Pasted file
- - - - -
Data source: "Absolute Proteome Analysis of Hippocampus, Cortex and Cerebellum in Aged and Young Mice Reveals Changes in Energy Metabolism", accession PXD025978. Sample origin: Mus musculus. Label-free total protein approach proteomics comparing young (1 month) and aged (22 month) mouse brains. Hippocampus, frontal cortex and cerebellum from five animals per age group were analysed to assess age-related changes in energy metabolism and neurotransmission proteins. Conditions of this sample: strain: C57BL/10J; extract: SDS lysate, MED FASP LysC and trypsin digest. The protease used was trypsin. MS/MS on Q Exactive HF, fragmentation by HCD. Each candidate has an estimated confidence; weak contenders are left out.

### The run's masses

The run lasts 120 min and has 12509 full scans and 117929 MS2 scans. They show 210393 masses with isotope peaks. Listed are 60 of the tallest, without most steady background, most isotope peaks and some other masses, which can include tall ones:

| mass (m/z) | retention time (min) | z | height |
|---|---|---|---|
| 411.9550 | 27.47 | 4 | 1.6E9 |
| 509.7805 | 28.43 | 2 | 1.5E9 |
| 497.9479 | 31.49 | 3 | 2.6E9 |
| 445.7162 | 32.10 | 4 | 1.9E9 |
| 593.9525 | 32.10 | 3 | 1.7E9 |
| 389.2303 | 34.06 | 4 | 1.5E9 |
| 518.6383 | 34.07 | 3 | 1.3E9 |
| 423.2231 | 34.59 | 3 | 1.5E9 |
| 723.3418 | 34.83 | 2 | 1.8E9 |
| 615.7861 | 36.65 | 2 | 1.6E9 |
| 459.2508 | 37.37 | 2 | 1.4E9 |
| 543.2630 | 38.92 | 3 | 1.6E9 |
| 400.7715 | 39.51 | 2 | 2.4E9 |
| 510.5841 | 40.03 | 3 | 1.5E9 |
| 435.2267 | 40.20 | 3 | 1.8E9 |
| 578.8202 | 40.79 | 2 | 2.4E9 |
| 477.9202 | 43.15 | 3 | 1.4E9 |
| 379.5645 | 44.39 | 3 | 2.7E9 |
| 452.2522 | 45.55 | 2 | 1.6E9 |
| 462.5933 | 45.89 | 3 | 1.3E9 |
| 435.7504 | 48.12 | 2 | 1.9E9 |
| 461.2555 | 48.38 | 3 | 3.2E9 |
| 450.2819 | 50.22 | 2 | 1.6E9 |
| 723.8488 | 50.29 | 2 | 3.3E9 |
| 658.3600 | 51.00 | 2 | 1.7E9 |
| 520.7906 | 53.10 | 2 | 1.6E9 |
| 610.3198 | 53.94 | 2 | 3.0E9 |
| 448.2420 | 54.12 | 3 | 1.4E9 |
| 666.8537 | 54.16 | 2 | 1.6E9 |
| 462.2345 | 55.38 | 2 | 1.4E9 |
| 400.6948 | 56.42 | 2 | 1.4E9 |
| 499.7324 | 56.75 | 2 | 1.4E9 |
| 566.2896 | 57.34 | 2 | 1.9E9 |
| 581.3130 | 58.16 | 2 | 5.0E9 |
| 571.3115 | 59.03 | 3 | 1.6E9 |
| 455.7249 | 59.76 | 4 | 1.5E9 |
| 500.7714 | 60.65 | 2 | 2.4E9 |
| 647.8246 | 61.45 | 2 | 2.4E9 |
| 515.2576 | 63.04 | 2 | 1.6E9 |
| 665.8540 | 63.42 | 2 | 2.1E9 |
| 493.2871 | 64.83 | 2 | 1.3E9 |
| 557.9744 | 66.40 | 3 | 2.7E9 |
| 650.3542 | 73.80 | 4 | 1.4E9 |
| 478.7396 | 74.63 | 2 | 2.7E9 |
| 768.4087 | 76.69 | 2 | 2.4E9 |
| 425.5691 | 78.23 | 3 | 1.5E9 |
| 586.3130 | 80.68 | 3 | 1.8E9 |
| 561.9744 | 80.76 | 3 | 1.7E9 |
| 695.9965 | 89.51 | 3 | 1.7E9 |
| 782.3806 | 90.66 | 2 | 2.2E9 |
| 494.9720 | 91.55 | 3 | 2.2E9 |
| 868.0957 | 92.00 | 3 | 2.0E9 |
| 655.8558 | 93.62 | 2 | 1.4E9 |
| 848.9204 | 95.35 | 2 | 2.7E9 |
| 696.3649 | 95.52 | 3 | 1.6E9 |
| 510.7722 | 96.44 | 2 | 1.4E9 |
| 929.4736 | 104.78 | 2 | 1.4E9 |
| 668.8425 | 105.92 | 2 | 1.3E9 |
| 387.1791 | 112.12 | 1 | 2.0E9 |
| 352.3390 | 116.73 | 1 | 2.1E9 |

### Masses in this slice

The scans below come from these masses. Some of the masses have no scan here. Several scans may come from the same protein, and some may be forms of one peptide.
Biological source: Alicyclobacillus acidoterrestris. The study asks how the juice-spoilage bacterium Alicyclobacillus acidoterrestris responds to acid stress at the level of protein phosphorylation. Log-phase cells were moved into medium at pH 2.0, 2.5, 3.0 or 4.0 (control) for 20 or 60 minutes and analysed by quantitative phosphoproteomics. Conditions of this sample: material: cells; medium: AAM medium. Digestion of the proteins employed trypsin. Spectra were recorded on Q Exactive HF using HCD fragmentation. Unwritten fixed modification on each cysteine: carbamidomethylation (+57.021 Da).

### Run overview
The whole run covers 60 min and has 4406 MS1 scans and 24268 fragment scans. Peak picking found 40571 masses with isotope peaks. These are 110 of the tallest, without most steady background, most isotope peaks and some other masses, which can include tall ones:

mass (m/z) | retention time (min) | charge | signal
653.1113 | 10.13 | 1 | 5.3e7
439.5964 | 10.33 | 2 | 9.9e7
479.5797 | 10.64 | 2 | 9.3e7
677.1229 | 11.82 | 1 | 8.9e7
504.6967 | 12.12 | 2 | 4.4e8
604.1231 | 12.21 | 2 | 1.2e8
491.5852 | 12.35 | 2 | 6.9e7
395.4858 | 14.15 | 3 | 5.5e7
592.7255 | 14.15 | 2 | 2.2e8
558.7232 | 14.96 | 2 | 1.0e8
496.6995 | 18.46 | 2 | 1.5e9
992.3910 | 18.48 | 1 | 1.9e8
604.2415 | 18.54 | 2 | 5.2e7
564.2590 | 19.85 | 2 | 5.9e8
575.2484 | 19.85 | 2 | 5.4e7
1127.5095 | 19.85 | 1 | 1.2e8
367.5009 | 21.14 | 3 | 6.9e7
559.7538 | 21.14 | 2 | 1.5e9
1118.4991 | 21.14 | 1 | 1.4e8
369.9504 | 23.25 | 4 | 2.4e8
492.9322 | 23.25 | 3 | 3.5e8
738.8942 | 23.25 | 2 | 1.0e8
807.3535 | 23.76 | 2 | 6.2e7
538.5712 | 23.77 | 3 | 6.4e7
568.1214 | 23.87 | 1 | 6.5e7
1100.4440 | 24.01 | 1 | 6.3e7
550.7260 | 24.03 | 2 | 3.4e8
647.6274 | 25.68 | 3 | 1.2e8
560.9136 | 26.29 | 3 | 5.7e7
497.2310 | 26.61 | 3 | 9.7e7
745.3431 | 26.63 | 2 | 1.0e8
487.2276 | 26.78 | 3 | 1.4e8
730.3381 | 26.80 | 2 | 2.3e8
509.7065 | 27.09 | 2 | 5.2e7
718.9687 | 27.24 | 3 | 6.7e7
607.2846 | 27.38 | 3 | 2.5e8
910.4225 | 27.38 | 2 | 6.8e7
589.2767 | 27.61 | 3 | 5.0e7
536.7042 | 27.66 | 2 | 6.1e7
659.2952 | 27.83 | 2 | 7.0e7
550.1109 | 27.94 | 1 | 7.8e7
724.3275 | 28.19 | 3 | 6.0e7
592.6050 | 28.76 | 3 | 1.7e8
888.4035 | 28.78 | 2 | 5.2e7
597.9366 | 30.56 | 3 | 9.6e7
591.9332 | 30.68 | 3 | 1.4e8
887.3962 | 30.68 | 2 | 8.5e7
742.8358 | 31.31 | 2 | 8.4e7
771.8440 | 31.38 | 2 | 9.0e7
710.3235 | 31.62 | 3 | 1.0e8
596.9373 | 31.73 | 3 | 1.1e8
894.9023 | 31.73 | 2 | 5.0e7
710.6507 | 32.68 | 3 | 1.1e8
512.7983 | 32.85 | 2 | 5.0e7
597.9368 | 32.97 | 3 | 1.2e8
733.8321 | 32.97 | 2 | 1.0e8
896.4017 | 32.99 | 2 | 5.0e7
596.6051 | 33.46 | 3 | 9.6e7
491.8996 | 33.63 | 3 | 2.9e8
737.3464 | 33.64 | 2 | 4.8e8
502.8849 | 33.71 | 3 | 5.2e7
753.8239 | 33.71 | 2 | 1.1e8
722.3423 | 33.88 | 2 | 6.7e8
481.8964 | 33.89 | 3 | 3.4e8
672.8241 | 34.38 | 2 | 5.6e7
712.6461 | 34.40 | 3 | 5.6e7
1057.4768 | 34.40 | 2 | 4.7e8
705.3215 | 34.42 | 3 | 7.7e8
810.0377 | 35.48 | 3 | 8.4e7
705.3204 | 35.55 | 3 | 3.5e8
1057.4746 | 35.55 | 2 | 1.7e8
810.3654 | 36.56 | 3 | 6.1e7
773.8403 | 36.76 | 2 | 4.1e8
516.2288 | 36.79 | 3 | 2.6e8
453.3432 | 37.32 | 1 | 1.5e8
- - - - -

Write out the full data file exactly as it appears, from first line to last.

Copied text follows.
Data source: "Absolute Proteome Analysis of Hippocampus, Cortex and Cerebellum in Aged and Young Mice Reveals Changes in Energy Metabolism", accession PXD025978. Sample origin: Mus musculus. Label-free total protein approach proteomics comparing young (1 month) and aged (22 month) mouse brains. Hippocampus, frontal cortex and cerebellum from five animals per age group were analysed to assess age-related changes in energy metabolism and neurotransmission proteins. Conditions of this sample: strain: C57BL/10J; extract: SDS lysate, MED FASP LysC and trypsin digest. The protease used was trypsin. MS/MS on Q Exactive HF, fragmentation by HCD. Each candidate has an estimated confidence; weak contenders are left out.

### The run's masses

The run lasts 120 min and has 12509 full scans and 117929 MS2 scans. They show 210393 masses with isotope peaks. Listed are 60 of the tallest, without most steady background, most isotope peaks and some other masses, which can include tall ones:

| mass (m/z) | retention time (min) | z | height |
|---|---|---|---|
| 411.9550 | 27.47 | 4 | 1.6E9 |
| 509.7805 | 28.43 | 2 | 1.5E9 |
| 497.9479 | 31.49 | 3 | 2.6E9 |
| 445.7162 | 32.10 | 4 | 1.9E9 |
| 593.9525 | 32.10 | 3 | 1.7E9 |
| 389.2303 | 34.06 | 4 | 1.5E9 |
| 518.6383 | 34.07 | 3 | 1.3E9 |
| 423.2231 | 34.59 | 3 | 1.5E9 |
| 723.3418 | 34.83 | 2 | 1.8E9 |
| 615.7861 | 36.65 | 2 | 1.6E9 |
| 459.2508 | 37.37 | 2 | 1.4E9 |
| 543.2630 | 38.92 | 3 | 1.6E9 |
| 400.7715 | 39.51 | 2 | 2.4E9 |
| 510.5841 | 40.03 | 3 | 1.5E9 |
| 435.2267 | 40.20 | 3 | 1.8E9 |
| 578.8202 | 40.79 | 2 | 2.4E9 |
| 477.9202 | 43.15 | 3 | 1.4E9 |
| 379.5645 | 44.39 | 3 | 2.7E9 |
| 452.2522 | 45.55 | 2 | 1.6E9 |
| 462.5933 | 45.89 | 3 | 1.3E9 |
| 435.7504 | 48.12 | 2 | 1.9E9 |
| 461.2555 | 48.38 | 3 | 3.2E9 |
| 450.2819 | 50.22 | 2 | 1.6E9 |
| 723.8488 | 50.29 | 2 | 3.3E9 |
| 658.3600 | 51.00 | 2 | 1.7E9 |
| 520.7906 | 53.10 | 2 | 1.6E9 |
| 610.3198 | 53.94 | 2 | 3.0E9 |
| 448.2420 | 54.12 | 3 | 1.4E9 |
| 666.8537 | 54.16 | 2 | 1.6E9 |
| 462.2345 | 55.38 | 2 | 1.4E9 |
| 400.6948 | 56.42 | 2 | 1.4E9 |
| 499.7324 | 56.75 | 2 | 1.4E9 |
| 566.2896 | 57.34 | 2 | 1.9E9 |
| 581.3130 | 58.16 | 2 | 5.0E9 |
| 571.3115 | 59.03 | 3 | 1.6E9 |
| 455.7249 | 59.76 | 4 | 1.5E9 |
| 500.7714 | 60.65 | 2 | 2.4E9 |
| 647.8246 | 61.45 | 2 | 2.4E9 |
| 515.2576 | 63.04 | 2 | 1.6E9 |
| 665.8540 | 63.42 | 2 | 2.1E9 |
| 493.2871 | 64.83 | 2 | 1.3E9 |
| 557.9744 | 66.40 | 3 | 2.7E9 |
| 650.3542 | 73.80 | 4 | 1.4E9 |
| 478.7396 | 74.63 | 2 | 2.7E9 |
| 768.4087 | 76.69 | 2 | 2.4E9 |
| 425.5691 | 78.23 | 3 | 1.5E9 |
| 586.3130 | 80.68 | 3 | 1.8E9 |
| 561.9744 | 80.76 | 3 | 1.7E9 |
| 695.9965 | 89.51 | 3 | 1.7E9 |
| 782.3806 | 90.66 | 2 | 2.2E9 |
| 494.9720 | 91.55 | 3 | 2.2E9 |
| 868.0957 | 92.00 | 3 | 2.0E9 |
| 655.8558 | 93.62 | 2 | 1.4E9 |
| 848.9204 | 95.35 | 2 | 2.7E9 |
| 696.3649 | 95.52 | 3 | 1.6E9 |
| 510.7722 | 96.44 | 2 | 1.4E9 |
| 929.4736 | 104.78 | 2 | 1.4E9 |
| 668.8425 | 105.92 | 2 | 1.3E9 |
| 387.1791 | 112.12 | 1 | 2.0E9 |
| 352.3390 | 116.73 | 1 | 2.1E9 |

### Masses in this slice

The scans below come from these masses. Some of the masses have no scan here. Several scans may come from the same protein, and some may be forms of one peptide.
Biological source: Alicyclobacillus acidoterrestris. The study asks how the juice-spoilage bacterium Alicyclobacillus acidoterrestris responds to acid stress at the level of protein phosphorylation. Log-phase cells were moved into medium at pH 2.0, 2.5, 3.0 or 4.0 (control) for 20 or 60 minutes and analysed by quantitative phosphoproteomics. Conditions of this sample: material: cells; medium: AAM medium. Digestion of the proteins employed trypsin. Spectra were recorded on Q Exactive HF using HCD fragmentation. Unwritten fixed modification on each cysteine: carbamidomethylation (+57.021 Da).

### Run overview
The whole run covers 60 min and has 4406 MS1 scans and 24268 fragment scans. Peak picking found 40571 masses with isotope peaks. These are 110 of the tallest, without most steady background, most isotope peaks and some other masses, which can include tall ones:

mass (m/z) | retention time (min) | charge | signal
653.1113 | 10.13 | 1 | 5.3e7
439.5964 | 10.33 | 2 | 9.9e7
479.5797 | 10.64 | 2 | 9.3e7
677.1229 | 11.82 | 1 | 8.9e7
504.6967 | 12.12 | 2 | 4.4e8
604.1231 | 12.21 | 2 | 1.2e8
491.5852 | 12.35 | 2 | 6.9e7
395.4858 | 14.15 | 3 | 5.5e7
592.7255 | 14.15 | 2 | 2.2e8
558.7232 | 14.96 | 2 | 1.0e8
496.6995 | 18.46 | 2 | 1.5e9
992.3910 | 18.48 | 1 | 1.9e8
604.2415 | 18.54 | 2 | 5.2e7
564.2590 | 19.85 | 2 | 5.9e8
575.2484 | 19.85 | 2 | 5.4e7
1127.5095 | 19.85 | 1 | 1.2e8
367.5009 | 21.14 | 3 | 6.9e7
559.7538 | 21.14 | 2 | 1.5e9
1118.4991 | 21.14 | 1 | 1.4e8
369.9504 | 23.25 | 4 | 2.4e8
492.9322 | 23.25 | 3 | 3.5e8
738.8942 | 23.25 | 2 | 1.0e8
807.3535 | 23.76 | 2 | 6.2e7
538.5712 | 23.77 | 3 | 6.4e7
568.1214 | 23.87 | 1 | 6.5e7
1100.4440 | 24.01 | 1 | 6.3e7
550.7260 | 24.03 | 2 | 3.4e8
647.6274 | 25.68 | 3 | 1.2e8
560.9136 | 26.29 | 3 | 5.7e7
497.2310 | 26.61 | 3 | 9.7e7
745.3431 | 26.63 | 2 | 1.0e8
487.2276 | 26.78 | 3 | 1.4e8
730.3381 | 26.80 | 2 | 2.3e8
509.7065 | 27.09 | 2 | 5.2e7
718.9687 | 27.24 | 3 | 6.7e7
607.2846 | 27.38 | 3 | 2.5e8
910.4225 | 27.38 | 2 | 6.8e7
589.2767 | 27.61 | 3 | 5.0e7
536.7042 | 27.66 | 2 | 6.1e7
659.2952 | 27.83 | 2 | 7.0e7
550.1109 | 27.94 | 1 | 7.8e7
724.3275 | 28.19 | 3 | 6.0e7
592.6050 | 28.76 | 3 | 1.7e8
888.4035 | 28.78 | 2 | 5.2e7
597.9366 | 30.56 | 3 | 9.6e7
591.9332 | 30.68 | 3 | 1.4e8
887.3962 | 30.68 | 2 | 8.5e7
742.8358 | 31.31 | 2 | 8.4e7
771.8440 | 31.38 | 2 | 9.0e7
710.3235 | 31.62 | 3 | 1.0e8
596.9373 | 31.73 | 3 | 1.1e8
894.9023 | 31.73 | 2 | 5.0e7
710.6507 | 32.68 | 3 | 1.1e8
512.7983 | 32.85 | 2 | 5.0e7
597.9368 | 32.97 | 3 | 1.2e8
733.8321 | 32.97 | 2 | 1.0e8
896.4017 | 32.99 | 2 | 5.0e7
596.6051 | 33.46 | 3 | 9.6e7
491.8996 | 33.63 | 3 | 2.9e8
737.3464 | 33.64 | 2 | 4.8e8
502.8849 | 33.71 | 3 | 5.2e7
753.8239 | 33.71 | 2 | 1.1e8
722.3423 | 33.88 | 2 | 6.7e8
481.8964 | 33.89 | 3 | 3.4e8
672.8241 | 34.38 | 2 | 5.6e7
712.6461 | 34.40 | 3 | 5.6e7
1057.4768 | 34.40 | 2 | 4.7e8
705.3215 | 34.42 | 3 | 7.7e8
810.0377 | 35.48 | 3 | 8.4e7
705.3204 | 35.55 | 3 | 3.5e8
1057.4746 | 35.55 | 2 | 1.7e8
810.3654 | 36.56 | 3 | 6.1e7
773.8403 | 36.76 | 2 | 4.1e8
516.2288 | 36.79 | 3 | 2.6e8
453.3432 | 37.32 | 1 | 1.5e8